I live in North Dakota, however, my family farms potatoes in 11 different states
. My dad asked me if I wanted to go with him and my brother Eric for a two day tour. The trip was essentially just to check the farms out, kick some tires, and see some spuds. I ended up learning a lot more than I expected.
Winamac, IN – Finishing up harvest
We arrived in South Bend, IN and drove to the farm outside of Winamac, IN. The farm manager, production manager and agronomist met us right away.
We talk for a while about land and availability, and the cost of leasing due to corn prices. We go out back, and there is equipment everywhere. A new equipment shed is needed. There are issues with land availability around the farm – so the dimensions and direction will have to be adjusted, there will need to be an additional over-hang off of the current line-shed, and we’ll need to move some electrical poles. Next, we go out to the fields.
In order to diversify, Black Gold is now planting sweet potatoes at a few of their farms.
The first field will yield 575 bags per acre (350 bags were budgeted). The next field was a little less than stellar, but still above yield budget – we are a little nervous however, because we need to dig them soon before disease sets in with this particular variety, so it’s important that we get some orders within the next week, or quality will go down dramatically.
Then, we go to the sweet potato field, a new crop that we’re trying this year at a couple farms to diversify. We dug a few samples and discovered that there was a rodent doing some major chewing damage. This was something that we needed to look into – was this common with sweet potatoes? What exactly was it? Was it only in Indiana? We don’t know.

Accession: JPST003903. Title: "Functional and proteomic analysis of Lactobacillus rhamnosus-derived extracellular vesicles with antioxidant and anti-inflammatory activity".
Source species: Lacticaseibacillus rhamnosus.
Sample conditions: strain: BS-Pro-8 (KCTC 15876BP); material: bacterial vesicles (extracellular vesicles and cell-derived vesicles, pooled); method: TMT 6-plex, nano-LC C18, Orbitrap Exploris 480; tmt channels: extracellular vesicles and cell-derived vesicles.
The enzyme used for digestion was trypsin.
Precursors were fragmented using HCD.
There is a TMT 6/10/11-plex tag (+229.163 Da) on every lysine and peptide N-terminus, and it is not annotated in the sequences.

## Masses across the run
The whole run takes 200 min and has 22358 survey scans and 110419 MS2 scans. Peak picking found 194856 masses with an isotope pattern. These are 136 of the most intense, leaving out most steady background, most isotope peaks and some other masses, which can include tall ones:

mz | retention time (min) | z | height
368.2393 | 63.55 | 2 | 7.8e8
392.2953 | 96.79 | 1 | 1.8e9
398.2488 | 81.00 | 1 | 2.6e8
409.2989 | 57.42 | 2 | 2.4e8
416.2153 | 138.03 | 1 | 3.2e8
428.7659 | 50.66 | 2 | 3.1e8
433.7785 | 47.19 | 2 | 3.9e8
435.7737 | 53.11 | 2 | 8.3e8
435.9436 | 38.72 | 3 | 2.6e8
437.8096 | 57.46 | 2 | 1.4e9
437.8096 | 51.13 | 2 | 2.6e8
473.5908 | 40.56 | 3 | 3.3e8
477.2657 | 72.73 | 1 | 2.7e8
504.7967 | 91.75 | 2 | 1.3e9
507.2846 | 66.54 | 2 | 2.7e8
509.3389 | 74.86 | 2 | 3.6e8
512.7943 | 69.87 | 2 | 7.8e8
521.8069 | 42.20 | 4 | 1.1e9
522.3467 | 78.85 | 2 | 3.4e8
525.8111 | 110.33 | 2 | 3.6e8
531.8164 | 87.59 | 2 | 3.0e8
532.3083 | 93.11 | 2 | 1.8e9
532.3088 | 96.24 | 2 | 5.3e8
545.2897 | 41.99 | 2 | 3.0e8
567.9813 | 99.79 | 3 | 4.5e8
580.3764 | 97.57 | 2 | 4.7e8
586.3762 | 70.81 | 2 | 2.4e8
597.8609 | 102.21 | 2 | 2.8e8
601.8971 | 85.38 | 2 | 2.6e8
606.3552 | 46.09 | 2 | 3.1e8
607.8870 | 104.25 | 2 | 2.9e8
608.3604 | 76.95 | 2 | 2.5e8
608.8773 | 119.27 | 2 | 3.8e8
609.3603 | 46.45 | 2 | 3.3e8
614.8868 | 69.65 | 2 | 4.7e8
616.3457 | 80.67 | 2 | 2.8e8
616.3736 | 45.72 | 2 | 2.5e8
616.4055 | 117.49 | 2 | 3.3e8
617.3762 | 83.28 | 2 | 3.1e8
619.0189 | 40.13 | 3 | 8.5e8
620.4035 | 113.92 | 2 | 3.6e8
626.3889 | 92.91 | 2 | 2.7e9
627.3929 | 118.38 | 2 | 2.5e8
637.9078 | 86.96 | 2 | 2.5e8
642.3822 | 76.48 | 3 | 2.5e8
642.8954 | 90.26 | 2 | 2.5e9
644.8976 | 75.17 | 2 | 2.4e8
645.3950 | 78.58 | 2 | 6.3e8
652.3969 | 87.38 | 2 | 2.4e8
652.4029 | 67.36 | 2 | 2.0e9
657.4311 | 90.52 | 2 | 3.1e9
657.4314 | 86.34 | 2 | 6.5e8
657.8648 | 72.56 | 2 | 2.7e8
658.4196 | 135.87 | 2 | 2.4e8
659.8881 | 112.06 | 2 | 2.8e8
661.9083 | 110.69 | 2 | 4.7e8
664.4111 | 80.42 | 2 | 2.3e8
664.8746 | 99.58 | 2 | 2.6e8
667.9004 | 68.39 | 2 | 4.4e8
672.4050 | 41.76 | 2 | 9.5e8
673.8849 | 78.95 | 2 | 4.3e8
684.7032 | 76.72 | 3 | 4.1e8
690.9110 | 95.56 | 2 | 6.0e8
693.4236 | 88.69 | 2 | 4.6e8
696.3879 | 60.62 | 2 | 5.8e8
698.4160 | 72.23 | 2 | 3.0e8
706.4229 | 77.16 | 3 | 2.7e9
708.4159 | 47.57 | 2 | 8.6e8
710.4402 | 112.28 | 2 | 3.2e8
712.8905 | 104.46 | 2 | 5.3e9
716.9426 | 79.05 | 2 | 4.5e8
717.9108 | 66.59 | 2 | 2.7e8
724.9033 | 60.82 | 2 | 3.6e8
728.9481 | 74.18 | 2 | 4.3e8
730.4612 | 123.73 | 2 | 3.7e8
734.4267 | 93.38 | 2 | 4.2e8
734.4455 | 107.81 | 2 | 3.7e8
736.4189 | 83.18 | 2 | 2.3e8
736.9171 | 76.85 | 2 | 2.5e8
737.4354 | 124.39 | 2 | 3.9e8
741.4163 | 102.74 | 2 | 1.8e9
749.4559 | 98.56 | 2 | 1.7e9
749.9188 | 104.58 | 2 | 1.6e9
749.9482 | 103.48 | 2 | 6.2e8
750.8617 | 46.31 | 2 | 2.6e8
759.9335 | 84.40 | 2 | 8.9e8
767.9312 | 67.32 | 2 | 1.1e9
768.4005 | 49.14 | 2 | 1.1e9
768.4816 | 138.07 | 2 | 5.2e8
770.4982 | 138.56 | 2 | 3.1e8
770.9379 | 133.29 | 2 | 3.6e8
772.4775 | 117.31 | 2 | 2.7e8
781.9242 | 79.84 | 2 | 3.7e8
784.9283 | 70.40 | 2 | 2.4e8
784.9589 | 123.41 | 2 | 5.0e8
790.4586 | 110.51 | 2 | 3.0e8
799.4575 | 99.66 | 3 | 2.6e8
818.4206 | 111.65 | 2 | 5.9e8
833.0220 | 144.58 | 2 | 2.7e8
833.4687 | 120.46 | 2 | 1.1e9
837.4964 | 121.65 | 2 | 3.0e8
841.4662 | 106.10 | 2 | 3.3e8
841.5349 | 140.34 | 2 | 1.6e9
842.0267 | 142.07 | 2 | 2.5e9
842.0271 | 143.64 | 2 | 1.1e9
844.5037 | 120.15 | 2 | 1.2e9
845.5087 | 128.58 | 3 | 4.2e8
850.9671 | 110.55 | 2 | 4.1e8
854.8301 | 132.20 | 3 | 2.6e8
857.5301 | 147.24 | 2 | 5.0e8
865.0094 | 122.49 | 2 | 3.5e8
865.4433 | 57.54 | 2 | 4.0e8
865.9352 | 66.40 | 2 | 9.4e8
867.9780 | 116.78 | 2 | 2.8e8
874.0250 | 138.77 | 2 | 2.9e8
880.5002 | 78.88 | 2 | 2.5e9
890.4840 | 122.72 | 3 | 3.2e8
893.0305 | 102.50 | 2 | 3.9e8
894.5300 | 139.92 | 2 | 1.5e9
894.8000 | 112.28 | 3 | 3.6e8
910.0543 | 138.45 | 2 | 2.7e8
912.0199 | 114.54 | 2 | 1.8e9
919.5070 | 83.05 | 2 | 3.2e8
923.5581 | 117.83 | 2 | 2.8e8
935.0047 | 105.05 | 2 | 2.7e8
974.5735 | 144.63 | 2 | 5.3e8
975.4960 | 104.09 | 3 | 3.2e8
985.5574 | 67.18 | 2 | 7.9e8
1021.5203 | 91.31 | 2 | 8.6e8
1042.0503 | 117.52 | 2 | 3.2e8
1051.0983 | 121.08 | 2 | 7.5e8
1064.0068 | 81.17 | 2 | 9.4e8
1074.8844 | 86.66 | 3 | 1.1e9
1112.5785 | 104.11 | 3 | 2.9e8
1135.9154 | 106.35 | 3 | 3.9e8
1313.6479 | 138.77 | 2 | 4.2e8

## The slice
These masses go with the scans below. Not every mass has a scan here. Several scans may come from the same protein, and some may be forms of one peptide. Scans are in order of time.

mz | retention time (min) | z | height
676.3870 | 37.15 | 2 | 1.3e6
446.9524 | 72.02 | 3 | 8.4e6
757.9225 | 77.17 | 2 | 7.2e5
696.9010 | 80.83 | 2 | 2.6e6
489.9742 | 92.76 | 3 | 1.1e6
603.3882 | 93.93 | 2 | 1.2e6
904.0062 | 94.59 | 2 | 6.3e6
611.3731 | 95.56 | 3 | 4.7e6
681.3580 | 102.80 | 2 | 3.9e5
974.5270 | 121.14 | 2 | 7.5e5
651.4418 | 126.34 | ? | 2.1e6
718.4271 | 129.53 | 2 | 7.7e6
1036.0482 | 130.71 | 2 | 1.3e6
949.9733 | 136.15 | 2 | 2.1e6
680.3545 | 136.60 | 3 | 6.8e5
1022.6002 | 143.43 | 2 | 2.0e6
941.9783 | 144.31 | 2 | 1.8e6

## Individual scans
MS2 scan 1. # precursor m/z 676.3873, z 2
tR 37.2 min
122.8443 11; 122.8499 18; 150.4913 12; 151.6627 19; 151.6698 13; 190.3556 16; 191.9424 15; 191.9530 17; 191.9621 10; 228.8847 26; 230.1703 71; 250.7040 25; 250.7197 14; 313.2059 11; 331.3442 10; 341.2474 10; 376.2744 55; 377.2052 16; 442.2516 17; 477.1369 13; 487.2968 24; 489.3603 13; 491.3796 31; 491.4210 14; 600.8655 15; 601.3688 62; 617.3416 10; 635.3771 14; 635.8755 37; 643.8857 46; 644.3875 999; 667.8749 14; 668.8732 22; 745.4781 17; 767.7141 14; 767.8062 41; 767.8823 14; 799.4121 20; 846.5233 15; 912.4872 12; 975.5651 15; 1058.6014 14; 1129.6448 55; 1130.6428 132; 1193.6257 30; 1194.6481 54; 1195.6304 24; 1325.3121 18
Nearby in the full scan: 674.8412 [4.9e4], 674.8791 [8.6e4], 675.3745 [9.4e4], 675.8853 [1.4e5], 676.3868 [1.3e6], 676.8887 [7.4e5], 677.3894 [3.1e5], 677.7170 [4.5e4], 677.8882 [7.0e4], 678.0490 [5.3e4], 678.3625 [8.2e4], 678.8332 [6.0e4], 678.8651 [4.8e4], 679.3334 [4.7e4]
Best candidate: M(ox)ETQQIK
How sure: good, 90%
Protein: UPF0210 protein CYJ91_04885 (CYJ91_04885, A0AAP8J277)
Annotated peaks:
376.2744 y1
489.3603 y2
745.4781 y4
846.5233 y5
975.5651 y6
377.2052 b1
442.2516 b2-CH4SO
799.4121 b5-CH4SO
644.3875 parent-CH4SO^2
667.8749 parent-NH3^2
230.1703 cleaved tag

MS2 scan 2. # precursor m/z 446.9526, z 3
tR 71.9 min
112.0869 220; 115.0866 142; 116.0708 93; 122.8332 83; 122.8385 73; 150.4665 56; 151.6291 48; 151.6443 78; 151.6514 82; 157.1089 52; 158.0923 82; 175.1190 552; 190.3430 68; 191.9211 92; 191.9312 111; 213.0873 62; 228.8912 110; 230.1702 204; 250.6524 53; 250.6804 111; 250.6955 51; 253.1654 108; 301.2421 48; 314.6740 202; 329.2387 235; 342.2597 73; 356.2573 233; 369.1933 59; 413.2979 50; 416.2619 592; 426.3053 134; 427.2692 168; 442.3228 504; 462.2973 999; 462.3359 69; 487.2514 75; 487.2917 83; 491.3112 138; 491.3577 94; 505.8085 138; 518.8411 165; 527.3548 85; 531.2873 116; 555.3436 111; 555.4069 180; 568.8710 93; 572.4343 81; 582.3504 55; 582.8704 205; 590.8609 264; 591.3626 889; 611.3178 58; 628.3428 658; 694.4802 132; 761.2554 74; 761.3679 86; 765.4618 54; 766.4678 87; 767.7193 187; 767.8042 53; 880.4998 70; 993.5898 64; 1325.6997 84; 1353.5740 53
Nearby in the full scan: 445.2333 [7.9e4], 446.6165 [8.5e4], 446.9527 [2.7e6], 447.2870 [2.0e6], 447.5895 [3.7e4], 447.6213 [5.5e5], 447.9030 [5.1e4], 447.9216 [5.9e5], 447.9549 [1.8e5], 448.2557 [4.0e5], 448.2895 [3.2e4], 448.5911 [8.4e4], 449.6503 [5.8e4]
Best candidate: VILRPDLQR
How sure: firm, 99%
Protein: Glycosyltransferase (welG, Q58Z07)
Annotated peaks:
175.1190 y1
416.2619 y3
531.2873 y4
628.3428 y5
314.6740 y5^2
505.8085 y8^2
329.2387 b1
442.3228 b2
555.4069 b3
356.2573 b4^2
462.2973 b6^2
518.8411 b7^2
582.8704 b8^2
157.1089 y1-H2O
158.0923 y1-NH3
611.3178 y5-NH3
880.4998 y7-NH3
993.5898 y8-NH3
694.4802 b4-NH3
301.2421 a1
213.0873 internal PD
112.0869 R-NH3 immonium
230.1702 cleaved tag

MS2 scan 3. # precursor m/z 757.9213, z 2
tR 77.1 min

Black Gold Sturgis, MI – Harvest is in full swing.
Sturgis, MI – Harvest is still in full swing
When we get to Sturgis, there were about 10 trucks waiting to be loaded, and spuds moving smoothly through the line. We quickly headed out to the field where they were digging. Potatoes filled the harvester – they estimated it is about a 600 bag per acre field.
With this variety, there are a ton of vines, so the harvester has a tendency to get plugged up – with a 600 bag per acre yield; it’s worth the extra work. My dad mentions that the potatoes we’re seeing will be on the shelves within 48 hours as chips.
These potatoes will be on grocery shelves as chips within 48 hours of harvest.
Then, a neighbor came out of his house and told the farm manager that the filed trucks were driving too fast by his house – oops. We were off to lunch. This is where the farm manager let my brother and dad know what all needed to be done to be successful. “I really need an extra planter, I’ll probably be able to increase acreage if I did” and “I need a full-time agronomist and a guy who knows how to fix the wash-plant”. He gave a report of land availability for next year, and we took off.
VP of Operations – Hiring top talent
We go back to Grand Forks, and I got into my car to drive the 70 miles south to Fargo. My other brother John called to check in to see if I survived with Dad & Eric for 2 days. He began to tell me about his day: He had 2 sweet potato researchers come from Louisiana to the farm in Arbyrd, MO, as well as a sweet potato harvester mechanic, that was training in the new sweet potato manager. He also spent the day working with several head-hunters to hire a table stock manager, someone who knows potatoes, the channel, and retail.
Farming and then some
These two days put things into perspective about what farmers and producers – of any shape, crop or size have to deal with. There is constant decision making, analyzing, planning and execution on a daily basis that can have huge impacts. All of this, while being an advocate for family farms, catalyst for agriculture and educator in food production – not to mention being a family member, a community member and a Bison football fan.
As we were driving in Indiana, my brother looked out at a combine in a soybean field and said “Sitting in a combine all day would almost be better than a day off”. At the core of this potato farming chaos, it’s still farmed by farmers, and that’s what farmers love to do.
What do you think would be better than a day off?
Leah Brakke is an Account Manager for AdFarm in Fargo, ND. Follow her on Twitter @LeahJoy